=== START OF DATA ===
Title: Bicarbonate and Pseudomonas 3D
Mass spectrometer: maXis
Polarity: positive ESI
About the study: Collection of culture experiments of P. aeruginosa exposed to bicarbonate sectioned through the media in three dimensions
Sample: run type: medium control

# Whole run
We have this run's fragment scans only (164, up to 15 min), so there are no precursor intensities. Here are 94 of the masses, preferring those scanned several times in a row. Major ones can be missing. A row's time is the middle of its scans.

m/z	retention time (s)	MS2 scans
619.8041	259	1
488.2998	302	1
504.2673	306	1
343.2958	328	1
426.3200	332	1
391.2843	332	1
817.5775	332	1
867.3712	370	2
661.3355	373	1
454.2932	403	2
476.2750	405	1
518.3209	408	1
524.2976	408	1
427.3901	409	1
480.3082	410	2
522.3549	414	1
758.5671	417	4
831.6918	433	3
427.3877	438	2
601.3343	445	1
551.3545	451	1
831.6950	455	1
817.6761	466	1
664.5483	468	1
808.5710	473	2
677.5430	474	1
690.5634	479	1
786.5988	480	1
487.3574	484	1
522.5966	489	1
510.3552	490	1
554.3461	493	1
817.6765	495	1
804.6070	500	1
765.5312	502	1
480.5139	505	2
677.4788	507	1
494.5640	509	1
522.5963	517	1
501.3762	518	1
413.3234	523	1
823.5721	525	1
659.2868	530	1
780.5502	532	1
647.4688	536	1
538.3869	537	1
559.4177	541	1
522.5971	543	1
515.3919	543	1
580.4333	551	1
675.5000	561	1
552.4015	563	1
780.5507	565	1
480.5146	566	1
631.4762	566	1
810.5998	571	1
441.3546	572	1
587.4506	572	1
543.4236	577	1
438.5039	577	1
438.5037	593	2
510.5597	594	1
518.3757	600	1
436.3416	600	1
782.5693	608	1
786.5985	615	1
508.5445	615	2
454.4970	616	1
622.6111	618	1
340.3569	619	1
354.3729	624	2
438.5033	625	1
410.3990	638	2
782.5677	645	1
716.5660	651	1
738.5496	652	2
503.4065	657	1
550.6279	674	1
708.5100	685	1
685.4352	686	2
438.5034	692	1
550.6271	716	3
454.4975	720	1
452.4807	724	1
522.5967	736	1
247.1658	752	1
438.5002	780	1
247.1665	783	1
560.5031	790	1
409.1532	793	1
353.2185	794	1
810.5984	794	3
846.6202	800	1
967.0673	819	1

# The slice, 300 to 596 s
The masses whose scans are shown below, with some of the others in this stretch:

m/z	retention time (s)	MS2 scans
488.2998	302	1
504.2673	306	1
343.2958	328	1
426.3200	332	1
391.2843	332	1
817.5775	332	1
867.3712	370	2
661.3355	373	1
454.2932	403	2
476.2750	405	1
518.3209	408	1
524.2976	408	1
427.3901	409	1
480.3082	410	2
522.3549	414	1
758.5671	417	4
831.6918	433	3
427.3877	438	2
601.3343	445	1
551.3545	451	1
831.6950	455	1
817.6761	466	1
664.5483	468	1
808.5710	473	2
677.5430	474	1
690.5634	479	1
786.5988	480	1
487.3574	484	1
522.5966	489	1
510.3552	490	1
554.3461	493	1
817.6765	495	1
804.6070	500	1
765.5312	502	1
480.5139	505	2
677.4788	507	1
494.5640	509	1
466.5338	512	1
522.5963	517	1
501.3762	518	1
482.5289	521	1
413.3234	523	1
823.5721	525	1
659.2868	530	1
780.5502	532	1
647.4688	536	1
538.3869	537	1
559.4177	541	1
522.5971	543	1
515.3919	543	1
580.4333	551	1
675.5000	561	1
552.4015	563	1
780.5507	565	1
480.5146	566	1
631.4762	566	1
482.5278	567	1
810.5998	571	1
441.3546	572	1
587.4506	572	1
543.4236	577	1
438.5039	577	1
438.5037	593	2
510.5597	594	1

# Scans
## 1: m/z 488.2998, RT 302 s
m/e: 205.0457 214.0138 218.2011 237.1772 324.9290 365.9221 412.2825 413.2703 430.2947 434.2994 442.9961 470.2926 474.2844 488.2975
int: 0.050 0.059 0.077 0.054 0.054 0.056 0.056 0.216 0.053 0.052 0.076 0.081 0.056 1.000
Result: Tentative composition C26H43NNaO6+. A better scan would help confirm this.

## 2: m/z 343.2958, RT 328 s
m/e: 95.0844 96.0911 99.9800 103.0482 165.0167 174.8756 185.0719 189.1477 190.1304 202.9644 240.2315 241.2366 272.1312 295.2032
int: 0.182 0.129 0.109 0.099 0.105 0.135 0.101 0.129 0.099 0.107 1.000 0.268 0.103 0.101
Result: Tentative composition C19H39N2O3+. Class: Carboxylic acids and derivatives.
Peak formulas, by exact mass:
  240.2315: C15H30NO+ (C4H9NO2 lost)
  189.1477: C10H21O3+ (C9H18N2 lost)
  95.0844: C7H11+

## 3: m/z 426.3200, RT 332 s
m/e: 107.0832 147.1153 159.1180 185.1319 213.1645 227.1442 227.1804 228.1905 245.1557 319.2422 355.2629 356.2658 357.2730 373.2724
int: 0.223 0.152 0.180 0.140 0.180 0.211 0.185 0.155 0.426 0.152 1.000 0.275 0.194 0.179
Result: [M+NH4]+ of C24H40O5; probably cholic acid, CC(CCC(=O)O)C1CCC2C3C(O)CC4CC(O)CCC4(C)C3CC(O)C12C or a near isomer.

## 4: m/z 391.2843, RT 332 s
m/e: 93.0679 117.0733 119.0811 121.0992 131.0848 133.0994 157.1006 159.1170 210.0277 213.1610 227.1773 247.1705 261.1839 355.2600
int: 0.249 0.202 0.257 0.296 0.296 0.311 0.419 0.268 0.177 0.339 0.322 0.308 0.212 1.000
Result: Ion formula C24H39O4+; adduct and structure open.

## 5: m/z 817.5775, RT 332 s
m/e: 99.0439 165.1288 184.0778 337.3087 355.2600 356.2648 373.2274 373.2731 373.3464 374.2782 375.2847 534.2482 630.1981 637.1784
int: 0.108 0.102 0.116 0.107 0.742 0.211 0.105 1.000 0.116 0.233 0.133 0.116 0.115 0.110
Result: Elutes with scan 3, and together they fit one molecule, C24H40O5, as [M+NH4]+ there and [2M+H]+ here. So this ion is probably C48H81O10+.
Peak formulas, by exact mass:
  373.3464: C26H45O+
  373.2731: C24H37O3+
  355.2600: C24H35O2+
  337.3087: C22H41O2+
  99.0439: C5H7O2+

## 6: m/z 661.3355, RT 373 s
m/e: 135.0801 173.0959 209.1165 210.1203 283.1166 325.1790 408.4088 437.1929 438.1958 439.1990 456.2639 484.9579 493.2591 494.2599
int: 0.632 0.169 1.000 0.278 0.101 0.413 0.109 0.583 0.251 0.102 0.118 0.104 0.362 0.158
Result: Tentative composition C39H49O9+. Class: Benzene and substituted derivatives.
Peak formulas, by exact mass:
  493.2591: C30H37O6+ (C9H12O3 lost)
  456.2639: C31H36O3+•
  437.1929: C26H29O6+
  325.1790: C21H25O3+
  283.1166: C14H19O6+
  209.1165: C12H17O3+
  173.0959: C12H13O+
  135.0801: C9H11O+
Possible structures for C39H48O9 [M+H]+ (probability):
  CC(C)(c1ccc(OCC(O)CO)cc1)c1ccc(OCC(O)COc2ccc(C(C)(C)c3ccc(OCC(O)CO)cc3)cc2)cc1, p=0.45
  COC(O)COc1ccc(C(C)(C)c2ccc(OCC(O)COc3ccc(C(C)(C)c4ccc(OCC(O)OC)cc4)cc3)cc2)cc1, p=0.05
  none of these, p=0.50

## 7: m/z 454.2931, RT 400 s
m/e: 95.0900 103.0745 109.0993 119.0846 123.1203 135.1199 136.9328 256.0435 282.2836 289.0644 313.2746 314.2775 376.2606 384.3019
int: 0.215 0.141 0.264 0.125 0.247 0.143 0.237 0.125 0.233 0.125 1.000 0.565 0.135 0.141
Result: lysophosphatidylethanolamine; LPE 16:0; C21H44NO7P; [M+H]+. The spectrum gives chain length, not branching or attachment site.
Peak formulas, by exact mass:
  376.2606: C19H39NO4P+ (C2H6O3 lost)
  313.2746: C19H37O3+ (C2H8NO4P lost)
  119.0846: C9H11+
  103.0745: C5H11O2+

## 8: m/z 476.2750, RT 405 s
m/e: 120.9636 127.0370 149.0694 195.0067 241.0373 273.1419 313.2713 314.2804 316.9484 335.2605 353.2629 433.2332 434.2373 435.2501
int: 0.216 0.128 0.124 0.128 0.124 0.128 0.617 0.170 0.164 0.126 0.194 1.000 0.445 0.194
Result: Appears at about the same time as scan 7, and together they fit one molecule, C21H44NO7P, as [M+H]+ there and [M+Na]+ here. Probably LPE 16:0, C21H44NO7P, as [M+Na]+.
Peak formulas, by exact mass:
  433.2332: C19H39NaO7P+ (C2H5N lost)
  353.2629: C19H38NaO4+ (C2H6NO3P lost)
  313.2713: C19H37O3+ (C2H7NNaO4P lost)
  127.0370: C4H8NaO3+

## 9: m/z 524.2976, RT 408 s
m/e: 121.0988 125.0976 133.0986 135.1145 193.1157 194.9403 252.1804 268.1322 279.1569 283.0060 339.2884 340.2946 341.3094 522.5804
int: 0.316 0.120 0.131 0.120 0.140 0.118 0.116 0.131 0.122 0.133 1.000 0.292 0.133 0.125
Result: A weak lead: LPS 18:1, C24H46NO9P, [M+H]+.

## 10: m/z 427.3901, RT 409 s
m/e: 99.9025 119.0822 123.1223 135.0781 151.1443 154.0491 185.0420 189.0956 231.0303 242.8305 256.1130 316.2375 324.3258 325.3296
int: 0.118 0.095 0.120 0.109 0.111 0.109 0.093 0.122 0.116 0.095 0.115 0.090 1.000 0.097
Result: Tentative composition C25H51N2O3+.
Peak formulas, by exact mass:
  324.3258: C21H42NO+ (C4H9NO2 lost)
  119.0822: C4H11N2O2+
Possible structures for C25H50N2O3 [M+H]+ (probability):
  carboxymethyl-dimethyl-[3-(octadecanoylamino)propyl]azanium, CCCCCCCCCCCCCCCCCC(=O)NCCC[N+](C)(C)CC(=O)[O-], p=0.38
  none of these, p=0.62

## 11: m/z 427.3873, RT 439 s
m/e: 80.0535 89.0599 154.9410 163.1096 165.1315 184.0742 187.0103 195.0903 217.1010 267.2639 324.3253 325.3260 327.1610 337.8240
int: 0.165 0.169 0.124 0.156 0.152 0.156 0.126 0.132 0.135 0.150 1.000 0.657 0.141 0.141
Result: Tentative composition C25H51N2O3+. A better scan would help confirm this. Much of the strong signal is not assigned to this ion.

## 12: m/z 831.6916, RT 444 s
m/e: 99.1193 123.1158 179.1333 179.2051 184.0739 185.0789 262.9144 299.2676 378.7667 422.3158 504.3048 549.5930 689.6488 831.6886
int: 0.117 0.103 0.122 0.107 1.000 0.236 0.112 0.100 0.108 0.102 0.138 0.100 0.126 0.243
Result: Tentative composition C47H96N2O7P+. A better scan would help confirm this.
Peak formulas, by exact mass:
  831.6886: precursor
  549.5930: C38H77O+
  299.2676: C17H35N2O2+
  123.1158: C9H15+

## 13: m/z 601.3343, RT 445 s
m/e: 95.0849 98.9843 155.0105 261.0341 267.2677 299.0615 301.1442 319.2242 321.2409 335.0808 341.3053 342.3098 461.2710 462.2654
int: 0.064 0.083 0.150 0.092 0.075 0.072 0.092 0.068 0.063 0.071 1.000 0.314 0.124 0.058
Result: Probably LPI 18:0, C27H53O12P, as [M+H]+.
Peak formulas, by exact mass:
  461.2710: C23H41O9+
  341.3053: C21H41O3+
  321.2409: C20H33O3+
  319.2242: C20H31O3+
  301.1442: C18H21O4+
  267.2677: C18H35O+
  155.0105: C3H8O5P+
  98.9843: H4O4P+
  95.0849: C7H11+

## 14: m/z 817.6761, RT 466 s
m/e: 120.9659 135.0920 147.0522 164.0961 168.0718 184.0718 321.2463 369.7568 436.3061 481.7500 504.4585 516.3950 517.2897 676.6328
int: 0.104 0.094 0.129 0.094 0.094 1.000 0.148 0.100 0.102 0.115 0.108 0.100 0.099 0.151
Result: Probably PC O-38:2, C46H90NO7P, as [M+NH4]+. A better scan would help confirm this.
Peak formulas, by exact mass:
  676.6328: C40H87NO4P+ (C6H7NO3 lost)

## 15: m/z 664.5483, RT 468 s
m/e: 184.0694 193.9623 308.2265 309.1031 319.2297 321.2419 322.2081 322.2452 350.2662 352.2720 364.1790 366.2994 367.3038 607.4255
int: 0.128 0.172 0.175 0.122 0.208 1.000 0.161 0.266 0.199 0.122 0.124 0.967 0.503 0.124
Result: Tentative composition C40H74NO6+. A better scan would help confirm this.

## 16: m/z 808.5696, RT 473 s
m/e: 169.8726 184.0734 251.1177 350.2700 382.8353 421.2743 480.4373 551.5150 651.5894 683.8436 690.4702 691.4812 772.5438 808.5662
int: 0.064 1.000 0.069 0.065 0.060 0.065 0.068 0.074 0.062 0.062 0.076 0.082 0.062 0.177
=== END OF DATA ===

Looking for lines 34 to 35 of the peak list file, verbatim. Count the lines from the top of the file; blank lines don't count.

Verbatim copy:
677.5430	474	1
690.5634	479	1